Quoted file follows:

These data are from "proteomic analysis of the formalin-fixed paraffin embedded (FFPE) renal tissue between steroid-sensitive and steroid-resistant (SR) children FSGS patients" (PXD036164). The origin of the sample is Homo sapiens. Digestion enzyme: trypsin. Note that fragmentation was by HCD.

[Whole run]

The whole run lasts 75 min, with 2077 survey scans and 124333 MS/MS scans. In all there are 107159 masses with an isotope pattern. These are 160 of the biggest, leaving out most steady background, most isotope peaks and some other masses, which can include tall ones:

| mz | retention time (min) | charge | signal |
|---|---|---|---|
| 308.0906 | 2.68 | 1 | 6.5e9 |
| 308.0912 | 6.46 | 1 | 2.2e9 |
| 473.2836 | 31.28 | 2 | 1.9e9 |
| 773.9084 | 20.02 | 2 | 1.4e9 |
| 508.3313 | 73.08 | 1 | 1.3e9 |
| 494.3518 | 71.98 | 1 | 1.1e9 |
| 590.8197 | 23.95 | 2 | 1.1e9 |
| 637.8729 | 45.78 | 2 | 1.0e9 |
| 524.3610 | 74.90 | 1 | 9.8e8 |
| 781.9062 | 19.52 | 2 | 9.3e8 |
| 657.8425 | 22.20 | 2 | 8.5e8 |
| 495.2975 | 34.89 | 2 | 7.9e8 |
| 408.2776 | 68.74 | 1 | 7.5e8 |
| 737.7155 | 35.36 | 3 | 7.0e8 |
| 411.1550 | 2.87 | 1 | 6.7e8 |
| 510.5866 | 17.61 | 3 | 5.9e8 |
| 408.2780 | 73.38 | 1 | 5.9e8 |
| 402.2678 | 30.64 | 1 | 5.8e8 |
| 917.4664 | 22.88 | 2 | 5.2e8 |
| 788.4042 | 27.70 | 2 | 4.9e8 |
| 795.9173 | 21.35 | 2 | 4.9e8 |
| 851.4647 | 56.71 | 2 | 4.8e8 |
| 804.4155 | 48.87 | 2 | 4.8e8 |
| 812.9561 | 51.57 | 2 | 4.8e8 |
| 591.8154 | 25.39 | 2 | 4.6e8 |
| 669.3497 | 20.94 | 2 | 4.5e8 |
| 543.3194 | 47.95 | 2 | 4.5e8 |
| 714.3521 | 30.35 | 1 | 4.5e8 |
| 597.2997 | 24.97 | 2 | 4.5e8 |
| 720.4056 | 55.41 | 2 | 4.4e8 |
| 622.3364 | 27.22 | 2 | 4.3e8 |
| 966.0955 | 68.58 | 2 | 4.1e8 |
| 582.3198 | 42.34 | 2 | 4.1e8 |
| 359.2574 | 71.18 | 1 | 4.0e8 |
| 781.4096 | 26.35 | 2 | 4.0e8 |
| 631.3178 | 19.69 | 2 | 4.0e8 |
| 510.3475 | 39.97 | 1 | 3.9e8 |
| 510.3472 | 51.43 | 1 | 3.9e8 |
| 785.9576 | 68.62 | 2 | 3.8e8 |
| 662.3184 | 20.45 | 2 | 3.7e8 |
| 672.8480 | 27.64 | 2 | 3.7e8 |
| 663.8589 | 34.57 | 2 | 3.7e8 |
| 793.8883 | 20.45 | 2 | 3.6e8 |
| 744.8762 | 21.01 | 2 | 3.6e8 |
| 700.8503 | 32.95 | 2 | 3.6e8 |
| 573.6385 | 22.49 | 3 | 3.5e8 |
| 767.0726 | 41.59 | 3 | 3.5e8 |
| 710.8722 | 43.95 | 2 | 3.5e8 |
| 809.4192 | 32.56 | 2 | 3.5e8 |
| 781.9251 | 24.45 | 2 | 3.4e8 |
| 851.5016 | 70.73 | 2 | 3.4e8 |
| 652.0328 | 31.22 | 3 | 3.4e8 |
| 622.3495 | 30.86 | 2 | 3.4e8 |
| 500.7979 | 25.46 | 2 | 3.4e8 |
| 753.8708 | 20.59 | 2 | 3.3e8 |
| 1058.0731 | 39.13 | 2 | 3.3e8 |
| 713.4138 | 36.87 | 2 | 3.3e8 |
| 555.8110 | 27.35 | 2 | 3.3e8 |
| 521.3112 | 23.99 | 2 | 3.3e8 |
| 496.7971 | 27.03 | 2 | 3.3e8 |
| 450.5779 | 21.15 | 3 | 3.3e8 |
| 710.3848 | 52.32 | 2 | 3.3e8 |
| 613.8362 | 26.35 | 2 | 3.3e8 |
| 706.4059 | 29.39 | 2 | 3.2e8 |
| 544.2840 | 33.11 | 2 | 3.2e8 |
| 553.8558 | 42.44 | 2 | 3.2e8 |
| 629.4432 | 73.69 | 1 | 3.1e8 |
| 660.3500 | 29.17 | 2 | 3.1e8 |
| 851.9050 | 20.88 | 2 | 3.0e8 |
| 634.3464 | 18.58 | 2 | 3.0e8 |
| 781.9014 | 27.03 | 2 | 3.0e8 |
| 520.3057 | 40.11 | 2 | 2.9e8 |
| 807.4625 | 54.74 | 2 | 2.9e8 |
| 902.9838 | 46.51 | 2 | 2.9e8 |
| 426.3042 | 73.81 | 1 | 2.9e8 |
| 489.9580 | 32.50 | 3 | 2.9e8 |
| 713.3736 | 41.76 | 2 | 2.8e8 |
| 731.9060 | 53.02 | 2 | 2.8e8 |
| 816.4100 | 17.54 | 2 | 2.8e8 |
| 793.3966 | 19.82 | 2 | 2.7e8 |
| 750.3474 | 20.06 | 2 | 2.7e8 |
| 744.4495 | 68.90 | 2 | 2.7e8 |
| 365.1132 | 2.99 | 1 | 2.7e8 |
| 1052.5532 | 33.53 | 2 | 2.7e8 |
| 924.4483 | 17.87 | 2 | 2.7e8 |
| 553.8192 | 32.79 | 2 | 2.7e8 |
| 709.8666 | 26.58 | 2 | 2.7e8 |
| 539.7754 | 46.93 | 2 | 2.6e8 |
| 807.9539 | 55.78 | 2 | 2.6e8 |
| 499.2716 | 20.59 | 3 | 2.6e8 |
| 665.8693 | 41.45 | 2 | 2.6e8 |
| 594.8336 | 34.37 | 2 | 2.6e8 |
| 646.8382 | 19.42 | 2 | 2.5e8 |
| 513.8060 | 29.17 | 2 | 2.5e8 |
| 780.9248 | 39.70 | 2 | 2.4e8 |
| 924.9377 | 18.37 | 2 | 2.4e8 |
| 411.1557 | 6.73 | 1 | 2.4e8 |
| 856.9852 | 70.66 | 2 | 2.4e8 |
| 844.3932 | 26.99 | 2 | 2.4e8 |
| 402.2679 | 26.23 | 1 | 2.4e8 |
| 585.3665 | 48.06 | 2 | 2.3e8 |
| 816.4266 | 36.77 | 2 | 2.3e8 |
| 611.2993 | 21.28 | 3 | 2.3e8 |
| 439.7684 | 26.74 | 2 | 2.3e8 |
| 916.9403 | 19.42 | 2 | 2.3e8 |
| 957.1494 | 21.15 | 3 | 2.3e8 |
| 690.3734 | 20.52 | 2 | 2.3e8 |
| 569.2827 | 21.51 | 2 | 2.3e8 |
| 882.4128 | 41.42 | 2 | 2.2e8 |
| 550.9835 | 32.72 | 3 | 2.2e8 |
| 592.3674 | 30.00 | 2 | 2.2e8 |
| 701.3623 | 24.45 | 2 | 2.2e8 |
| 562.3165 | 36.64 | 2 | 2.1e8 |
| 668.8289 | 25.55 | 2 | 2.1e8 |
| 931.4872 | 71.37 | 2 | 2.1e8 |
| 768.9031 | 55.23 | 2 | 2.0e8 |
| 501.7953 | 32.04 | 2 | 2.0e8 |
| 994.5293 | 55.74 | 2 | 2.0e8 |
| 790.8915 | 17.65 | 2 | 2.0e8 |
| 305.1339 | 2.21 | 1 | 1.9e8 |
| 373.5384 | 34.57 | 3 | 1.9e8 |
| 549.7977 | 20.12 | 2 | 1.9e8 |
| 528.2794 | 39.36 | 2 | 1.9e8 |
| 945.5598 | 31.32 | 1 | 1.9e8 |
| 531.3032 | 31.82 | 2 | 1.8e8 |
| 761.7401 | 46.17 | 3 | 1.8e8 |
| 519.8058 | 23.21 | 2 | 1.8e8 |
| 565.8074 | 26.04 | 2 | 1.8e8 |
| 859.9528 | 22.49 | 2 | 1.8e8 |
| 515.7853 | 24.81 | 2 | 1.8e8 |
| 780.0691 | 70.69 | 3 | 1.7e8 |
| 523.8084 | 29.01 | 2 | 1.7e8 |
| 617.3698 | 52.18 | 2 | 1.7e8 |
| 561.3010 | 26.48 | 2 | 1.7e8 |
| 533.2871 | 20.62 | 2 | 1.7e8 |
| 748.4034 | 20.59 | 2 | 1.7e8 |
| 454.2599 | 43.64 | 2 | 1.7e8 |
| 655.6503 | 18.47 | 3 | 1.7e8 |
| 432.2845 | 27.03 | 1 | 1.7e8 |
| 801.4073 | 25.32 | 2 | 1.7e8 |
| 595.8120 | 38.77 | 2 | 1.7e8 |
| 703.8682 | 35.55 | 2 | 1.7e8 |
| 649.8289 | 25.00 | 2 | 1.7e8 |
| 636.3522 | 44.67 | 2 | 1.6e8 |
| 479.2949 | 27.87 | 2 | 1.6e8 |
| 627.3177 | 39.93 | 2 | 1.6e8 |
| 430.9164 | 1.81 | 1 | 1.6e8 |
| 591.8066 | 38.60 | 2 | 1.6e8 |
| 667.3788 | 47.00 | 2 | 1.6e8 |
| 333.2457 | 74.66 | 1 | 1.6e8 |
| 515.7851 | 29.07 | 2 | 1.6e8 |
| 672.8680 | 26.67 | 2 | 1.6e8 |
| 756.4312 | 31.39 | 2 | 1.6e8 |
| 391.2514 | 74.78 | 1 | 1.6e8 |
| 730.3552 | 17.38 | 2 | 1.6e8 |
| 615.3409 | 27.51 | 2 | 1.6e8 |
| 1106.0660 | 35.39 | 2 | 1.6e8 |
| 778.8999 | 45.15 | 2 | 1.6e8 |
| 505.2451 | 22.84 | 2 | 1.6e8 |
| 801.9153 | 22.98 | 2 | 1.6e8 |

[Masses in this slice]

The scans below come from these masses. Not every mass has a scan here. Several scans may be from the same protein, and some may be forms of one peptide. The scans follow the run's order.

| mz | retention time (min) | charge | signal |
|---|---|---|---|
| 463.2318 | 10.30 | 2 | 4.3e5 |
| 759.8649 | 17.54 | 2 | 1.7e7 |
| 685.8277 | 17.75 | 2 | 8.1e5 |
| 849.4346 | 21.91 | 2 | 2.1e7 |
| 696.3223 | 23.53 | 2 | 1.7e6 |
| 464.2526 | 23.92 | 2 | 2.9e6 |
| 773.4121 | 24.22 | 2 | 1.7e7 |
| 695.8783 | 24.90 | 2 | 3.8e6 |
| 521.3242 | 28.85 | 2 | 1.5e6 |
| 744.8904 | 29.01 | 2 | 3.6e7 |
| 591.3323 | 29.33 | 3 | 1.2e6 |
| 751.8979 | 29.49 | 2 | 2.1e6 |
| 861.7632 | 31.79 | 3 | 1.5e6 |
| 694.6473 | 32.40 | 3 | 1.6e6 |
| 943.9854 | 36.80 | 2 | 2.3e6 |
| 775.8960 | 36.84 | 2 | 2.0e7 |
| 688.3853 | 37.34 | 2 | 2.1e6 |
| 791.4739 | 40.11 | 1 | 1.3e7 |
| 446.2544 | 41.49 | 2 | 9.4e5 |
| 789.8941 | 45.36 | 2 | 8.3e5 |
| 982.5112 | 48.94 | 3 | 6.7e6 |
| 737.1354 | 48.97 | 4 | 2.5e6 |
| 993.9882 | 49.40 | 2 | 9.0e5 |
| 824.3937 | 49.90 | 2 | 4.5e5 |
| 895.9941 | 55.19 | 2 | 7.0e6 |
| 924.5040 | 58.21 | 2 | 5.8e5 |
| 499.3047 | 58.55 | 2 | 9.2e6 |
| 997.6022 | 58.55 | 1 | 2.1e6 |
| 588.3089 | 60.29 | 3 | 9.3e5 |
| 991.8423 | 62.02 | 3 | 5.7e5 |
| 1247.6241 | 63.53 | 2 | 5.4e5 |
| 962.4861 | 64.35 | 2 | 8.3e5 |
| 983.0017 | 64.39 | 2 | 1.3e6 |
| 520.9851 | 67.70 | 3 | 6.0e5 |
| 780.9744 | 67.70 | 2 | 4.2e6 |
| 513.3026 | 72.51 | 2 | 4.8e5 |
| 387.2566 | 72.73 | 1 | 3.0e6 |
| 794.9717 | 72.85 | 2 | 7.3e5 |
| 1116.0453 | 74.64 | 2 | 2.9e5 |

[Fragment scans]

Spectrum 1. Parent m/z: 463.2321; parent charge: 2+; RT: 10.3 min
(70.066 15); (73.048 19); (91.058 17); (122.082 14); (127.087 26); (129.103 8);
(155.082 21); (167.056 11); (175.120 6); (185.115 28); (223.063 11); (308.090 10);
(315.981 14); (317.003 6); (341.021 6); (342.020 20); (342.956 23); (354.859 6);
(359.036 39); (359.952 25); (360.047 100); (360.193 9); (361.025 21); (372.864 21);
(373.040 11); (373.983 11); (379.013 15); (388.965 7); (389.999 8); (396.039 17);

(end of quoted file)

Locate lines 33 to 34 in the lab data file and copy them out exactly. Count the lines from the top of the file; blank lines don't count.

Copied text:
| 714.3521 | 30.35 | 1 | 4.5e8 |
| 597.2997 | 24.97 | 2 | 4.5e8 |